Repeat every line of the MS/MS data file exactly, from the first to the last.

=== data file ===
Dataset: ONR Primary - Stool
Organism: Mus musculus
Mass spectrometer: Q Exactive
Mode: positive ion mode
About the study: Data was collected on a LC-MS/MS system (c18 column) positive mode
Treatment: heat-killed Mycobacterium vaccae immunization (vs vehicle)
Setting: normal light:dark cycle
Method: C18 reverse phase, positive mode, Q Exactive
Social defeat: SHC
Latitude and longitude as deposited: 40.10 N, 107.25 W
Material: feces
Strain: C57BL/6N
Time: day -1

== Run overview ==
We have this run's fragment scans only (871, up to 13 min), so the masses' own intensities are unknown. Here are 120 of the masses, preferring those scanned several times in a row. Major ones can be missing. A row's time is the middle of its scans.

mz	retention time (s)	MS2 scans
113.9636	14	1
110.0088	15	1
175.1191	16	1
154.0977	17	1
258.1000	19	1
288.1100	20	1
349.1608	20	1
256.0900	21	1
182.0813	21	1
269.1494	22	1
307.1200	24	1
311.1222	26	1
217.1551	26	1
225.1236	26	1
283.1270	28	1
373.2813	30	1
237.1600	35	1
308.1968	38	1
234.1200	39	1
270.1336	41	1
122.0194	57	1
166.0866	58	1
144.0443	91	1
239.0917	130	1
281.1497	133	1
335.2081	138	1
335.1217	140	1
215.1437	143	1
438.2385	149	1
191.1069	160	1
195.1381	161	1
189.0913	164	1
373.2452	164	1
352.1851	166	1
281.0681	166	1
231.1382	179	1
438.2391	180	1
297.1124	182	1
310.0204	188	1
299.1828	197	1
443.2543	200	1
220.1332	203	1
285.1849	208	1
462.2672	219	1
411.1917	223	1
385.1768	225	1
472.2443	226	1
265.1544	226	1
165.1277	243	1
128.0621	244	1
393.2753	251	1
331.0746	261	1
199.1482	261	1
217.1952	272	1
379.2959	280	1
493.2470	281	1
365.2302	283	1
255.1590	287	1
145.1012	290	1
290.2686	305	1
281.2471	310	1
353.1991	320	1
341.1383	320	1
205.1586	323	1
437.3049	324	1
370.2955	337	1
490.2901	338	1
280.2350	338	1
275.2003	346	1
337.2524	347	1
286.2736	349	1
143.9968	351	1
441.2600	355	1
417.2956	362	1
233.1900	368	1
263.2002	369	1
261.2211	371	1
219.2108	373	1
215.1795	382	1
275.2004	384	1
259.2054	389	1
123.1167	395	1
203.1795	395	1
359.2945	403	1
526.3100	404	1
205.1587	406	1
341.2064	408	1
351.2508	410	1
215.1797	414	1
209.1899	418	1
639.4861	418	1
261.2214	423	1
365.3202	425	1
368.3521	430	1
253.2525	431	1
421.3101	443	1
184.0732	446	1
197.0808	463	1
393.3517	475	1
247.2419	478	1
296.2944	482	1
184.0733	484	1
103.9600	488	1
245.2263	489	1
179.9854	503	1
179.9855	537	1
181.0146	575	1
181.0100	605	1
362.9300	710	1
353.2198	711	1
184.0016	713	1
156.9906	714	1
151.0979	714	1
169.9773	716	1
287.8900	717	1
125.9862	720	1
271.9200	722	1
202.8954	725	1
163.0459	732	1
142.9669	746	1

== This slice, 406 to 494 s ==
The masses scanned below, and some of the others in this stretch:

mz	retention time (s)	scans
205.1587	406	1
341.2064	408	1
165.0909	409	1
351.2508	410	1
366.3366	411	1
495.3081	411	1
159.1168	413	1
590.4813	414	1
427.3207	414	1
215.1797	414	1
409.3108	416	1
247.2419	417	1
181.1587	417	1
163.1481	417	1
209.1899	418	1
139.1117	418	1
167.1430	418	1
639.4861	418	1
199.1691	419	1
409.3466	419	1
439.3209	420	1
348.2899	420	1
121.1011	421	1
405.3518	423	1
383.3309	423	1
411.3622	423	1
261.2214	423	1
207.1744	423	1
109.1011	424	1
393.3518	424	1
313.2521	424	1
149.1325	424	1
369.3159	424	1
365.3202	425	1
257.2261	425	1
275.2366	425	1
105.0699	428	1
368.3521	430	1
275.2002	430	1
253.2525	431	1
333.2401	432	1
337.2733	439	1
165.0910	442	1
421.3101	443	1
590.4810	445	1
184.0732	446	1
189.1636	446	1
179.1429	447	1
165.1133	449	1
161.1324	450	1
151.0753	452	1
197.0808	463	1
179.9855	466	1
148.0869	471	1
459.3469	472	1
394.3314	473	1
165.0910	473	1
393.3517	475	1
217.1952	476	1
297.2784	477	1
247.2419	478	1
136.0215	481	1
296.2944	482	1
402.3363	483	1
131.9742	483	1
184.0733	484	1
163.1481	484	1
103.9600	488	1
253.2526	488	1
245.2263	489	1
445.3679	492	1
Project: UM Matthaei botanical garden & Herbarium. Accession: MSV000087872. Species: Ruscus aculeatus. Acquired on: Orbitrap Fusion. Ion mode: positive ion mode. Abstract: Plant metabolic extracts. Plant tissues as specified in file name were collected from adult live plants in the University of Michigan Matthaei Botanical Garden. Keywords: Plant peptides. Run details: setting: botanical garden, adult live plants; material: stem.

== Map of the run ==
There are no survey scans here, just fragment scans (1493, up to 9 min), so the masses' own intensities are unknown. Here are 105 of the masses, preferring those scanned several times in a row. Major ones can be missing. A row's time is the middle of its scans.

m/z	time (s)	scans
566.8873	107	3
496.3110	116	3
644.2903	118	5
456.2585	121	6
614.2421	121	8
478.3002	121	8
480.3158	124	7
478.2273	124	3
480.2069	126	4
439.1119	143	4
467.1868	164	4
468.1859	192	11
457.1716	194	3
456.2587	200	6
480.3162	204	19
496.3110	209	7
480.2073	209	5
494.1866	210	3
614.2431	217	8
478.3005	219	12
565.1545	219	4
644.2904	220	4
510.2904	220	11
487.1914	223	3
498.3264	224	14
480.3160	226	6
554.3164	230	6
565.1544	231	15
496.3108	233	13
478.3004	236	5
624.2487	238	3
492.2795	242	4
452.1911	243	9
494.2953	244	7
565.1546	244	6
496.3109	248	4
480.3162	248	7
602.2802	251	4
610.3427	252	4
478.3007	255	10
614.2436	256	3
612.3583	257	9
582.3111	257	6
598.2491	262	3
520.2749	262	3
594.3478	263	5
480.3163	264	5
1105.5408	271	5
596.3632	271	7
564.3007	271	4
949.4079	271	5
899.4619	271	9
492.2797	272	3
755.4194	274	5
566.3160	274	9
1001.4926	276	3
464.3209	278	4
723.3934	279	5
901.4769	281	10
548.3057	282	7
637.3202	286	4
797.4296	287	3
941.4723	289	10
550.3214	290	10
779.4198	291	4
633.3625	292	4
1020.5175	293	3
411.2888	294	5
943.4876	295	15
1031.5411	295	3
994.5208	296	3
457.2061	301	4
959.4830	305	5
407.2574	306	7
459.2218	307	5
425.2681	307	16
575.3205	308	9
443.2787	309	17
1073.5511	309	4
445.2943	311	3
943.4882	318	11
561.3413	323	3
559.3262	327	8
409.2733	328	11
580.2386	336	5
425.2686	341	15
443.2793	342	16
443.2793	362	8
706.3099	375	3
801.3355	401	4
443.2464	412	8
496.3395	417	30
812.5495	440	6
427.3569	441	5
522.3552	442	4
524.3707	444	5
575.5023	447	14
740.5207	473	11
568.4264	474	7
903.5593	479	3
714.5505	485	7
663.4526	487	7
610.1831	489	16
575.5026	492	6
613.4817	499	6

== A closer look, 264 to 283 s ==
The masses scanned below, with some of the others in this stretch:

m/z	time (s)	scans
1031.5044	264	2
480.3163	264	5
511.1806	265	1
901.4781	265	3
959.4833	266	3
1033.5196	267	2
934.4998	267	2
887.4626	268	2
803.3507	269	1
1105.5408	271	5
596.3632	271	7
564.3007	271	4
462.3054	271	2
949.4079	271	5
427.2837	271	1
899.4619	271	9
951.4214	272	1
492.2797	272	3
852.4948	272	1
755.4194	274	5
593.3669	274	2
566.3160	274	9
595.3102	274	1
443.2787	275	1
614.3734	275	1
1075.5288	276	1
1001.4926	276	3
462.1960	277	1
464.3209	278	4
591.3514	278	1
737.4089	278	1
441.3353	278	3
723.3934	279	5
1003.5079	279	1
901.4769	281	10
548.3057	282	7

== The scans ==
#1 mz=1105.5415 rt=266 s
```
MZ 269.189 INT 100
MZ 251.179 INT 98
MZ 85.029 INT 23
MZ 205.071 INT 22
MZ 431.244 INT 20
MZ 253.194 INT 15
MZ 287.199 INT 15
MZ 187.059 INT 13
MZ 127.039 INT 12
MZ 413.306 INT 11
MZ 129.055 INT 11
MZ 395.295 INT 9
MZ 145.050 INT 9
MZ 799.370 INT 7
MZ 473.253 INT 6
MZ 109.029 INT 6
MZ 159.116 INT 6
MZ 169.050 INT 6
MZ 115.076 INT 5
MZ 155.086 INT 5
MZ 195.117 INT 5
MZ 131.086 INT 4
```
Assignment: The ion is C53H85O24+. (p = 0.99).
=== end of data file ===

Dataset: ONR Primary - Stool
Organism: Mus musculus
Mass spectrometer: Q Exactive
Mode: positive ion mode
About the study: Data was collected on a LC-MS/MS system (c18 column) positive mode
Treatment: heat-killed Mycobacterium vaccae immunization (vs vehicle)
Setting: normal light:dark cycle
Method: C18 reverse phase, positive mode, Q Exactive
Social defeat: SHC
Latitude and longitude as deposited: 40.10 N, 107.25 W
Material: feces
Strain: C57BL/6N
Time: day -1

== Run overview ==
We have this run's fragment scans only (871, up to 13 min), so the masses' own intensities are unknown. Here are 120 of the masses, preferring those scanned several times in a row. Major ones can be missing. A row's time is the middle of its scans.

mz	retention time (s)	MS2 scans
113.9636	14	1
110.0088	15	1
175.1191	16	1
154.0977	17	1
258.1000	19	1
288.1100	20	1
349.1608	20	1
256.0900	21	1
182.0813	21	1
269.1494	22	1
307.1200	24	1
311.1222	26	1
217.1551	26	1
225.1236	26	1
283.1270	28	1
373.2813	30	1
237.1600	35	1
308.1968	38	1
234.1200	39	1
270.1336	41	1
122.0194	57	1
166.0866	58	1
144.0443	91	1
239.0917	130	1
281.1497	133	1
335.2081	138	1
335.1217	140	1
215.1437	143	1
438.2385	149	1
191.1069	160	1
195.1381	161	1
189.0913	164	1
373.2452	164	1
352.1851	166	1
281.0681	166	1
231.1382	179	1
438.2391	180	1
297.1124	182	1
310.0204	188	1
299.1828	197	1
443.2543	200	1
220.1332	203	1
285.1849	208	1
462.2672	219	1
411.1917	223	1
385.1768	225	1
472.2443	226	1
265.1544	226	1
165.1277	243	1
128.0621	244	1
393.2753	251	1
331.0746	261	1
199.1482	261	1
217.1952	272	1
379.2959	280	1
493.2470	281	1
365.2302	283	1
255.1590	287	1
145.1012	290	1
290.2686	305	1
281.2471	310	1
353.1991	320	1
341.1383	320	1
205.1586	323	1
437.3049	324	1
370.2955	337	1
490.2901	338	1
280.2350	338	1
275.2003	346	1
337.2524	347	1
286.2736	349	1
143.9968	351	1
441.2600	355	1
417.2956	362	1
233.1900	368	1
263.2002	369	1
261.2211	371	1
219.2108	373	1
215.1795	382	1
275.2004	384	1
259.2054	389	1
123.1167	395	1
203.1795	395	1
359.2945	403	1
526.3100	404	1
205.1587	406	1
341.2064	408	1
351.2508	410	1
215.1797	414	1
209.1899	418	1
639.4861	418	1
261.2214	423	1
365.3202	425	1
368.3521	430	1
253.2525	431	1
421.3101	443	1
184.0732	446	1
197.0808	463	1
393.3517	475	1
247.2419	478	1
296.2944	482	1
184.0733	484	1
103.9600	488	1
245.2263	489	1
179.9854	503	1
179.9855	537	1
181.0146	575	1
181.0100	605	1
362.9300	710	1
353.2198	711	1
184.0016	713	1
156.9906	714	1
151.0979	714	1
169.9773	716	1
287.8900	717	1
125.9862	720	1
271.9200	722	1
202.8954	725	1
163.0459	732	1
142.9669	746	1

== This slice, 406 to 494 s ==
The masses scanned below, and some of the others in this stretch:

mz	retention time (s)	scans
205.1587	406	1
341.2064	408	1
165.0909	409	1
351.2508	410	1
366.3366	411	1
495.3081	411	1
159.1168	413	1
590.4813	414	1
427.3207	414	1
215.1797	414	1
409.3108	416	1
247.2419	417	1
181.1587	417	1
163.1481	417	1
209.1899	418	1
139.1117	418	1
167.1430	418	1
639.4861	418	1
199.1691	419	1
409.3466	419	1
439.3209	420	1
348.2899	420	1
121.1011	421	1
405.3518	423	1
383.3309	423	1
411.3622	423	1
261.2214	423	1
207.1744	423	1
109.1011	424	1
393.3518	424	1
313.2521	424	1
149.1325	424	1
369.3159	424	1
365.3202	425	1
257.2261	425	1
275.2366	425	1
105.0699	428	1
368.3521	430	1
275.2002	430	1
253.2525	431	1
333.2401	432	1
337.2733	439	1
165.0910	442	1
421.3101	443	1
590.4810	445	1
184.0732	446	1
189.1636	446	1
179.1429	447	1
165.1133	449	1
161.1324	450	1
151.0753	452	1
197.0808	463	1
179.9855	466	1
148.0869	471	1
459.3469	472	1
394.3314	473	1
165.0910	473	1
393.3517	475	1
217.1952	476	1
297.2784	477	1
247.2419	478	1
136.0215	481	1
296.2944	482	1
402.3363	483	1
131.9742	483	1
184.0733	484	1
163.1481	484	1
103.9600	488	1
253.2526	488	1
245.2263	489	1
445.3679	492	1
Project: UM Matthaei botanical garden & Herbarium. Accession: MSV000087872. Species: Ruscus aculeatus. Acquired on: Orbitrap Fusion. Ion mode: positive ion mode. Abstract: Plant metabolic extracts. Plant tissues as specified in file name were collected from adult live plants in the University of Michigan Matthaei Botanical Garden. Keywords: Plant peptides. Run details: setting: botanical garden, adult live plants; material: stem.

== Map of the run ==
There are no survey scans here, just fragment scans (1493, up to 9 min), so the masses' own intensities are unknown. Here are 105 of the masses, preferring those scanned several times in a row. Major ones can be missing. A row's time is the middle of its scans.

m/z	time (s)	scans
566.8873	107	3
496.3110	116	3
644.2903	118	5
456.2585	121	6
614.2421	121	8
478.3002	121	8
480.3158	124	7
478.2273	124	3
480.2069	126	4
439.1119	143	4
467.1868	164	4
468.1859	192	11
457.1716	194	3
456.2587	200	6
480.3162	204	19
496.3110	209	7
480.2073	209	5
494.1866	210	3
614.2431	217	8
478.3005	219	12
565.1545	219	4
644.2904	220	4
510.2904	220	11
487.1914	223	3
498.3264	224	14
480.3160	226	6
554.3164	230	6
565.1544	231	15
496.3108	233	13
478.3004	236	5
624.2487	238	3
492.2795	242	4
452.1911	243	9
494.2953	244	7
565.1546	244	6
496.3109	248	4
480.3162	248	7
602.2802	251	4
610.3427	252	4
478.3007	255	10
614.2436	256	3
612.3583	257	9
582.3111	257	6
598.2491	262	3
520.2749	262	3
594.3478	263	5
480.3163	264	5
1105.5408	271	5
596.3632	271	7
564.3007	271	4
949.4079	271	5
899.4619	271	9
492.2797	272	3
755.4194	274	5
566.3160	274	9
1001.4926	276	3
464.3209	278	4
723.3934	279	5
901.4769	281	10
548.3057	282	7
637.3202	286	4
797.4296	287	3
941.4723	289	10
550.3214	290	10
779.4198	291	4
633.3625	292	4
1020.5175	293	3
411.2888	294	5
943.4876	295	15
1031.5411	295	3
994.5208	296	3
457.2061	301	4
959.4830	305	5
407.2574	306	7
459.2218	307	5
425.2681	307	16
575.3205	308	9
443.2787	309	17
1073.5511	309	4
445.2943	311	3
943.4882	318	11
561.3413	323	3
559.3262	327	8
409.2733	328	11
580.2386	336	5
425.2686	341	15
443.2793	342	16
443.2793	362	8
706.3099	375	3
801.3355	401	4
443.2464	412	8
496.3395	417	30
812.5495	440	6
427.3569	441	5
522.3552	442	4
524.3707	444	5
575.5023	447	14
740.5207	473	11
568.4264	474	7
903.5593	479	3
714.5505	485	7
663.4526	487	7
610.1831	489	16
575.5026	492	6
613.4817	499	6

== A closer look, 264 to 283 s ==
The masses scanned below, with some of the others in this stretch:

m/z	time (s)	scans
1031.5044	264	2
480.3163	264	5
511.1806	265	1
901.4781	265	3
959.4833	266	3
1033.5196	267	2
934.4998	267	2
887.4626	268	2
803.3507	269	1
1105.5408	271	5
596.3632	271	7
564.3007	271	4
462.3054	271	2
949.4079	271	5
427.2837	271	1
899.4619	271	9
951.4214	272	1
492.2797	272	3
852.4948	272	1
755.4194	274	5
593.3669	274	2
566.3160	274	9
595.3102	274	1
443.2787	275	1
614.3734	275	1
1075.5288	276	1
1001.4926	276	3
462.1960	277	1
464.3209	278	4
591.3514	278	1
737.4089	278	1
441.3353	278	3
723.3934	279	5
1003.5079	279	1
901.4769	281	10
548.3057	282	7

== The scans ==
#1 mz=1105.5415 rt=266 s
```
MZ 269.189 INT 100
MZ 251.179 INT 98
MZ 85.029 INT 23
MZ 205.071 INT 22
MZ 431.244 INT 20
MZ 253.194 INT 15
MZ 287.199 INT 15
MZ 187.059 INT 13
MZ 127.039 INT 12
MZ 413.306 INT 11
MZ 129.055 INT 11
MZ 395.295 INT 9
MZ 145.050 INT 9
MZ 799.370 INT 7
MZ 473.253 INT 6
MZ 109.029 INT 6
MZ 159.116 INT 6
MZ 169.050 INT 6
MZ 115.076 INT 5
MZ 155.086 INT 5
MZ 195.117 INT 5
MZ 131.086 INT 4
```
Assignment: The ion is C53H85O24+. (p = 0.99).